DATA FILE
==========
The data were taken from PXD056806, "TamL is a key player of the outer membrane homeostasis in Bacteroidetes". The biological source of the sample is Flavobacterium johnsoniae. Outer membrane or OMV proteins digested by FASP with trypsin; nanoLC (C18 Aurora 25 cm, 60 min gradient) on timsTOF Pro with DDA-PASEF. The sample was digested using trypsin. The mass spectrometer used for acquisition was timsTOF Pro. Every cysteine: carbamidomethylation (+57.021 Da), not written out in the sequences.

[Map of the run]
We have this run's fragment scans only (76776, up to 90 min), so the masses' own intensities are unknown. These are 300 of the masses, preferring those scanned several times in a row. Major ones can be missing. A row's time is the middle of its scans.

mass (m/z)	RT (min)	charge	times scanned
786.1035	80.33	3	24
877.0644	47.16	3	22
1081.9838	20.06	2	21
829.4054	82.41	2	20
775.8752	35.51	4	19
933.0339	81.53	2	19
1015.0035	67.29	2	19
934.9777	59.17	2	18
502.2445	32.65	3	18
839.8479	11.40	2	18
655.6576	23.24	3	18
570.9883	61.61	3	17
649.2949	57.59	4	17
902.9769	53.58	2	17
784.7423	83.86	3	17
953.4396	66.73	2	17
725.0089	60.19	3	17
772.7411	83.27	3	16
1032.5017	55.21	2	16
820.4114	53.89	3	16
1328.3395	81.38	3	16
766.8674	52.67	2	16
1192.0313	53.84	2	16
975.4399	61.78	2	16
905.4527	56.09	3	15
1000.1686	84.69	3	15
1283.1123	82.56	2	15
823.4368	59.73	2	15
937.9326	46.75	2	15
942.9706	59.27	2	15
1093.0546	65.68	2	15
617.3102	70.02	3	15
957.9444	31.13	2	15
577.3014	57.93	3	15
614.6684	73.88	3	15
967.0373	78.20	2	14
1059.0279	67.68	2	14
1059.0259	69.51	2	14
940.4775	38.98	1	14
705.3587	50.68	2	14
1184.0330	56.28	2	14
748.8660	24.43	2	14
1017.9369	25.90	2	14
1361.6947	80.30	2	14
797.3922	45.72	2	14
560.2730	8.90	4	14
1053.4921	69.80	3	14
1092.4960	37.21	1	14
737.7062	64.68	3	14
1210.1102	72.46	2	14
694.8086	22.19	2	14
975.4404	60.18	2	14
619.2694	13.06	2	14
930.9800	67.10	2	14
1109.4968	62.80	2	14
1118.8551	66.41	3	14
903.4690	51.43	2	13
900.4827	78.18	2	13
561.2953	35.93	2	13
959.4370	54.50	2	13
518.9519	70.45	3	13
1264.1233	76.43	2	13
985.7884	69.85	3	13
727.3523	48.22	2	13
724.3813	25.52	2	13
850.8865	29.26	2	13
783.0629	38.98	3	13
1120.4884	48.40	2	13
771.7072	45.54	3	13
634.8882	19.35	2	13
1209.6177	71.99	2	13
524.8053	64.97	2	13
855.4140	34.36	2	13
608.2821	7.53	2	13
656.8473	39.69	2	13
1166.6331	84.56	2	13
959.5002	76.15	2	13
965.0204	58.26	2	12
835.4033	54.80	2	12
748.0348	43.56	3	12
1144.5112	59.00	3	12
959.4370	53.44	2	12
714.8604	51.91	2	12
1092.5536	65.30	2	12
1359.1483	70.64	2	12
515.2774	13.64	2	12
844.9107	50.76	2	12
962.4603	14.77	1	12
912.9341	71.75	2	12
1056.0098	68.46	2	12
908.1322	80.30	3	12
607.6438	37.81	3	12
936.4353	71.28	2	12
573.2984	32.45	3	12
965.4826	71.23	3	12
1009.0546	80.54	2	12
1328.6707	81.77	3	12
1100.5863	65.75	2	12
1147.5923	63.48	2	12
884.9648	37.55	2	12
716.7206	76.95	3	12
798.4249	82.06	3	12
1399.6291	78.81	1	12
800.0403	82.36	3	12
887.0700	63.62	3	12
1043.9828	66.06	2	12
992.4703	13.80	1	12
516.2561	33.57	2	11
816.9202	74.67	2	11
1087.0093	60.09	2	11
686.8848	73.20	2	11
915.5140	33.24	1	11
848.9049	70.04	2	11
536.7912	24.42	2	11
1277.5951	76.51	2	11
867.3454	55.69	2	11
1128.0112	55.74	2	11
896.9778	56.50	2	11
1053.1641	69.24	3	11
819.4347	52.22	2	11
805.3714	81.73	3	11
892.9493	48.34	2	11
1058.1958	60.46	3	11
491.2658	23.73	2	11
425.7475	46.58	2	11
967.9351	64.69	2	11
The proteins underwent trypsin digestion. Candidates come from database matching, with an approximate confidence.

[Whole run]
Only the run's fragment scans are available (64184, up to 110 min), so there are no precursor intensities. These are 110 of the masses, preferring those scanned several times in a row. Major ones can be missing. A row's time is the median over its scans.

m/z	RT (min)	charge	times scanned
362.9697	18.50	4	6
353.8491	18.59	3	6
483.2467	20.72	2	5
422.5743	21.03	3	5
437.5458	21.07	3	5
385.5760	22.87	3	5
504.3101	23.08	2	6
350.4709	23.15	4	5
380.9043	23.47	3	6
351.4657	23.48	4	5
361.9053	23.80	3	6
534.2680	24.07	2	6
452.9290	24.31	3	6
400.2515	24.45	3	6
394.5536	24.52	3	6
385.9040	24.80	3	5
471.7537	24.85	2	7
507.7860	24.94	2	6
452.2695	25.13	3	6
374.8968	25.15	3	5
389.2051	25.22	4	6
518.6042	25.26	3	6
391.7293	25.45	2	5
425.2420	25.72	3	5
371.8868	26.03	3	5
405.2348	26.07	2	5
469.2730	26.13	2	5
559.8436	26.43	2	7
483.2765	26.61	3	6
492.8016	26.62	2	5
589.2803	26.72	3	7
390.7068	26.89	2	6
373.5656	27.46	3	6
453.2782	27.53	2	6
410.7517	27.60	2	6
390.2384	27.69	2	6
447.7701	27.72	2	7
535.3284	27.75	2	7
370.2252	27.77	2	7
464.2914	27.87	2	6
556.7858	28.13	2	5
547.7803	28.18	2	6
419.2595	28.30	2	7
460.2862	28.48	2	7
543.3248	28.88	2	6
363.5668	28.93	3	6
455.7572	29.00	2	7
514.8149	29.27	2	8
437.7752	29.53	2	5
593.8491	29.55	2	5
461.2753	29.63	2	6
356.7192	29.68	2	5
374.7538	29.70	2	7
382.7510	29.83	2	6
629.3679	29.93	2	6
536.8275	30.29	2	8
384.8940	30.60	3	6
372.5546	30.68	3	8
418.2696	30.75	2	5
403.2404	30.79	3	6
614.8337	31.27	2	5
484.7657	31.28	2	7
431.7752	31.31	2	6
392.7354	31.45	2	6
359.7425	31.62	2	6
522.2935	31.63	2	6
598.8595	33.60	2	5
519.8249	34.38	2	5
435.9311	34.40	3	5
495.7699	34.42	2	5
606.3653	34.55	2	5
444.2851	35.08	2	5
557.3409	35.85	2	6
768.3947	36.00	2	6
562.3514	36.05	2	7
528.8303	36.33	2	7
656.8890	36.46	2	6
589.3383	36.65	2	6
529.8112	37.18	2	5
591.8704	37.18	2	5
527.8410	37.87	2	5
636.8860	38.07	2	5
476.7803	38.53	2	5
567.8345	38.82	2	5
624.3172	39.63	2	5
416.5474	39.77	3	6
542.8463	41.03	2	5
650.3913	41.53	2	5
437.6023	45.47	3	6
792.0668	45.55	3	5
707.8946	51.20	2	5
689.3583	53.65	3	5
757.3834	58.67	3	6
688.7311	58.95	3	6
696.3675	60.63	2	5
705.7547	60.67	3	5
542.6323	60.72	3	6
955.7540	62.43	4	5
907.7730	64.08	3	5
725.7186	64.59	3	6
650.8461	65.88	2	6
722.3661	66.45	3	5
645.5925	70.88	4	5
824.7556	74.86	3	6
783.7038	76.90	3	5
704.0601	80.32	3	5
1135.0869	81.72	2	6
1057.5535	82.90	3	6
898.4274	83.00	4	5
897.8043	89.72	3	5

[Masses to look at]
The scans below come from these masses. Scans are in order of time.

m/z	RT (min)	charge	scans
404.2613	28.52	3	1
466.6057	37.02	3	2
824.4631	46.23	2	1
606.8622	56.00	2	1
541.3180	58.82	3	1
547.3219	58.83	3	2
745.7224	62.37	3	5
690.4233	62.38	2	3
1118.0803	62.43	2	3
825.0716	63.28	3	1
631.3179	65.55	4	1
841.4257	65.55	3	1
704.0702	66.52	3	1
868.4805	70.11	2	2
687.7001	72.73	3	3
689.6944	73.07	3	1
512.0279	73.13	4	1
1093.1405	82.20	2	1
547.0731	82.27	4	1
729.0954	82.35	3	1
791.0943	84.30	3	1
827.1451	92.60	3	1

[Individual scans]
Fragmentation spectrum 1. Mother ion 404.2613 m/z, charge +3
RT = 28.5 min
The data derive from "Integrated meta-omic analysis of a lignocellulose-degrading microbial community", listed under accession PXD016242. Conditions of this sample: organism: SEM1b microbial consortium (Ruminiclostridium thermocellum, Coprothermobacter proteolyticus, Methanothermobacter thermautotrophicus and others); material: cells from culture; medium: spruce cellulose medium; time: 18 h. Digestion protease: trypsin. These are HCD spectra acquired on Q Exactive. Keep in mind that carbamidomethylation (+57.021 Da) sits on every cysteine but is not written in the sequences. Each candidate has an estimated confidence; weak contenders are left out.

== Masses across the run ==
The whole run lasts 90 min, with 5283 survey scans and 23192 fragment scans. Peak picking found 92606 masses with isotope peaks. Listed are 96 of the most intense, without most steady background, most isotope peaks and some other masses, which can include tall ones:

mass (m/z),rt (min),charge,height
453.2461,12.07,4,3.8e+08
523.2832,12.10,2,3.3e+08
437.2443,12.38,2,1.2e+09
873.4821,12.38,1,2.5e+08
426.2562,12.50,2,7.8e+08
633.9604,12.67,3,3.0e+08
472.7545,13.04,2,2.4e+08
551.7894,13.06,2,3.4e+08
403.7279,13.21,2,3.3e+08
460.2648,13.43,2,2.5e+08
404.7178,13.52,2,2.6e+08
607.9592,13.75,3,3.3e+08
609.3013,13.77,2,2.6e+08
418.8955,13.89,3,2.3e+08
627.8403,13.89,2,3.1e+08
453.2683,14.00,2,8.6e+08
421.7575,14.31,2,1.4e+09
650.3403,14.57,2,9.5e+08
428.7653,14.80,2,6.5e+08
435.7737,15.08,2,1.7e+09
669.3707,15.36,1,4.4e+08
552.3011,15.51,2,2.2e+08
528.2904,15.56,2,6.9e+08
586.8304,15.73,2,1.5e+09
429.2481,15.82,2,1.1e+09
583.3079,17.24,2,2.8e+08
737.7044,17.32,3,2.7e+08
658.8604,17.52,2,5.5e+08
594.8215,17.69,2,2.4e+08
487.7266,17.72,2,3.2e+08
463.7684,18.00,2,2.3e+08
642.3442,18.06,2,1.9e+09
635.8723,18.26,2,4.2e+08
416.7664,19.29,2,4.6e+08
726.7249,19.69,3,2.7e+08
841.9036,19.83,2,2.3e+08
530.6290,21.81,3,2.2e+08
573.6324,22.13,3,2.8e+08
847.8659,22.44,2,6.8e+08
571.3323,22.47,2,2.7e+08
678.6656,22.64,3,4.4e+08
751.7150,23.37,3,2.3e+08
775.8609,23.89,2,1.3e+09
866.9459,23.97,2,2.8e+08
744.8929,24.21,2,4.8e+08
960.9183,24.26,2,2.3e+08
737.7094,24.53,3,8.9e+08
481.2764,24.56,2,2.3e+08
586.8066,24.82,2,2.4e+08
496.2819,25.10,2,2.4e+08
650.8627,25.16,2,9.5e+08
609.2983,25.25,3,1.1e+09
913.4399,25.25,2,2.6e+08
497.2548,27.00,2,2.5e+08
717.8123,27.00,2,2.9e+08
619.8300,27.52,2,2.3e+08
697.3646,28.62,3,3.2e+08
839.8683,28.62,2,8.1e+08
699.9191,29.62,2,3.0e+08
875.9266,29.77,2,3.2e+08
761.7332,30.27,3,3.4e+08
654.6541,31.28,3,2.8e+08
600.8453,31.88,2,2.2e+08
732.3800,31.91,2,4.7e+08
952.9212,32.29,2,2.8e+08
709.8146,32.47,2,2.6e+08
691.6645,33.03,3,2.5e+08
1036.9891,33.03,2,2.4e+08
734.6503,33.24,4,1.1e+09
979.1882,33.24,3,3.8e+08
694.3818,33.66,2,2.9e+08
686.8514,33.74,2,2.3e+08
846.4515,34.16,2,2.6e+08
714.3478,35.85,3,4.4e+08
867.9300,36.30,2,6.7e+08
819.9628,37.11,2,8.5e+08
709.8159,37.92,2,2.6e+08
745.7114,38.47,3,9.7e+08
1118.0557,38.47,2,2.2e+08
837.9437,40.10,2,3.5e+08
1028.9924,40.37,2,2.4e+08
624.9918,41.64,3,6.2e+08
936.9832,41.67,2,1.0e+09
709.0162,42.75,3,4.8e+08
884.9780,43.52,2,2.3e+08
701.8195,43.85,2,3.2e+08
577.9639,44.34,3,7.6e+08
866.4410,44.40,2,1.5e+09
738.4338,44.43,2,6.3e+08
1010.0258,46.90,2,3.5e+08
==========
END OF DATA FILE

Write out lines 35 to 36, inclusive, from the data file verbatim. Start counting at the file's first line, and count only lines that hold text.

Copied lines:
1093.0546	65.68	2	15
617.3102	70.02	3	15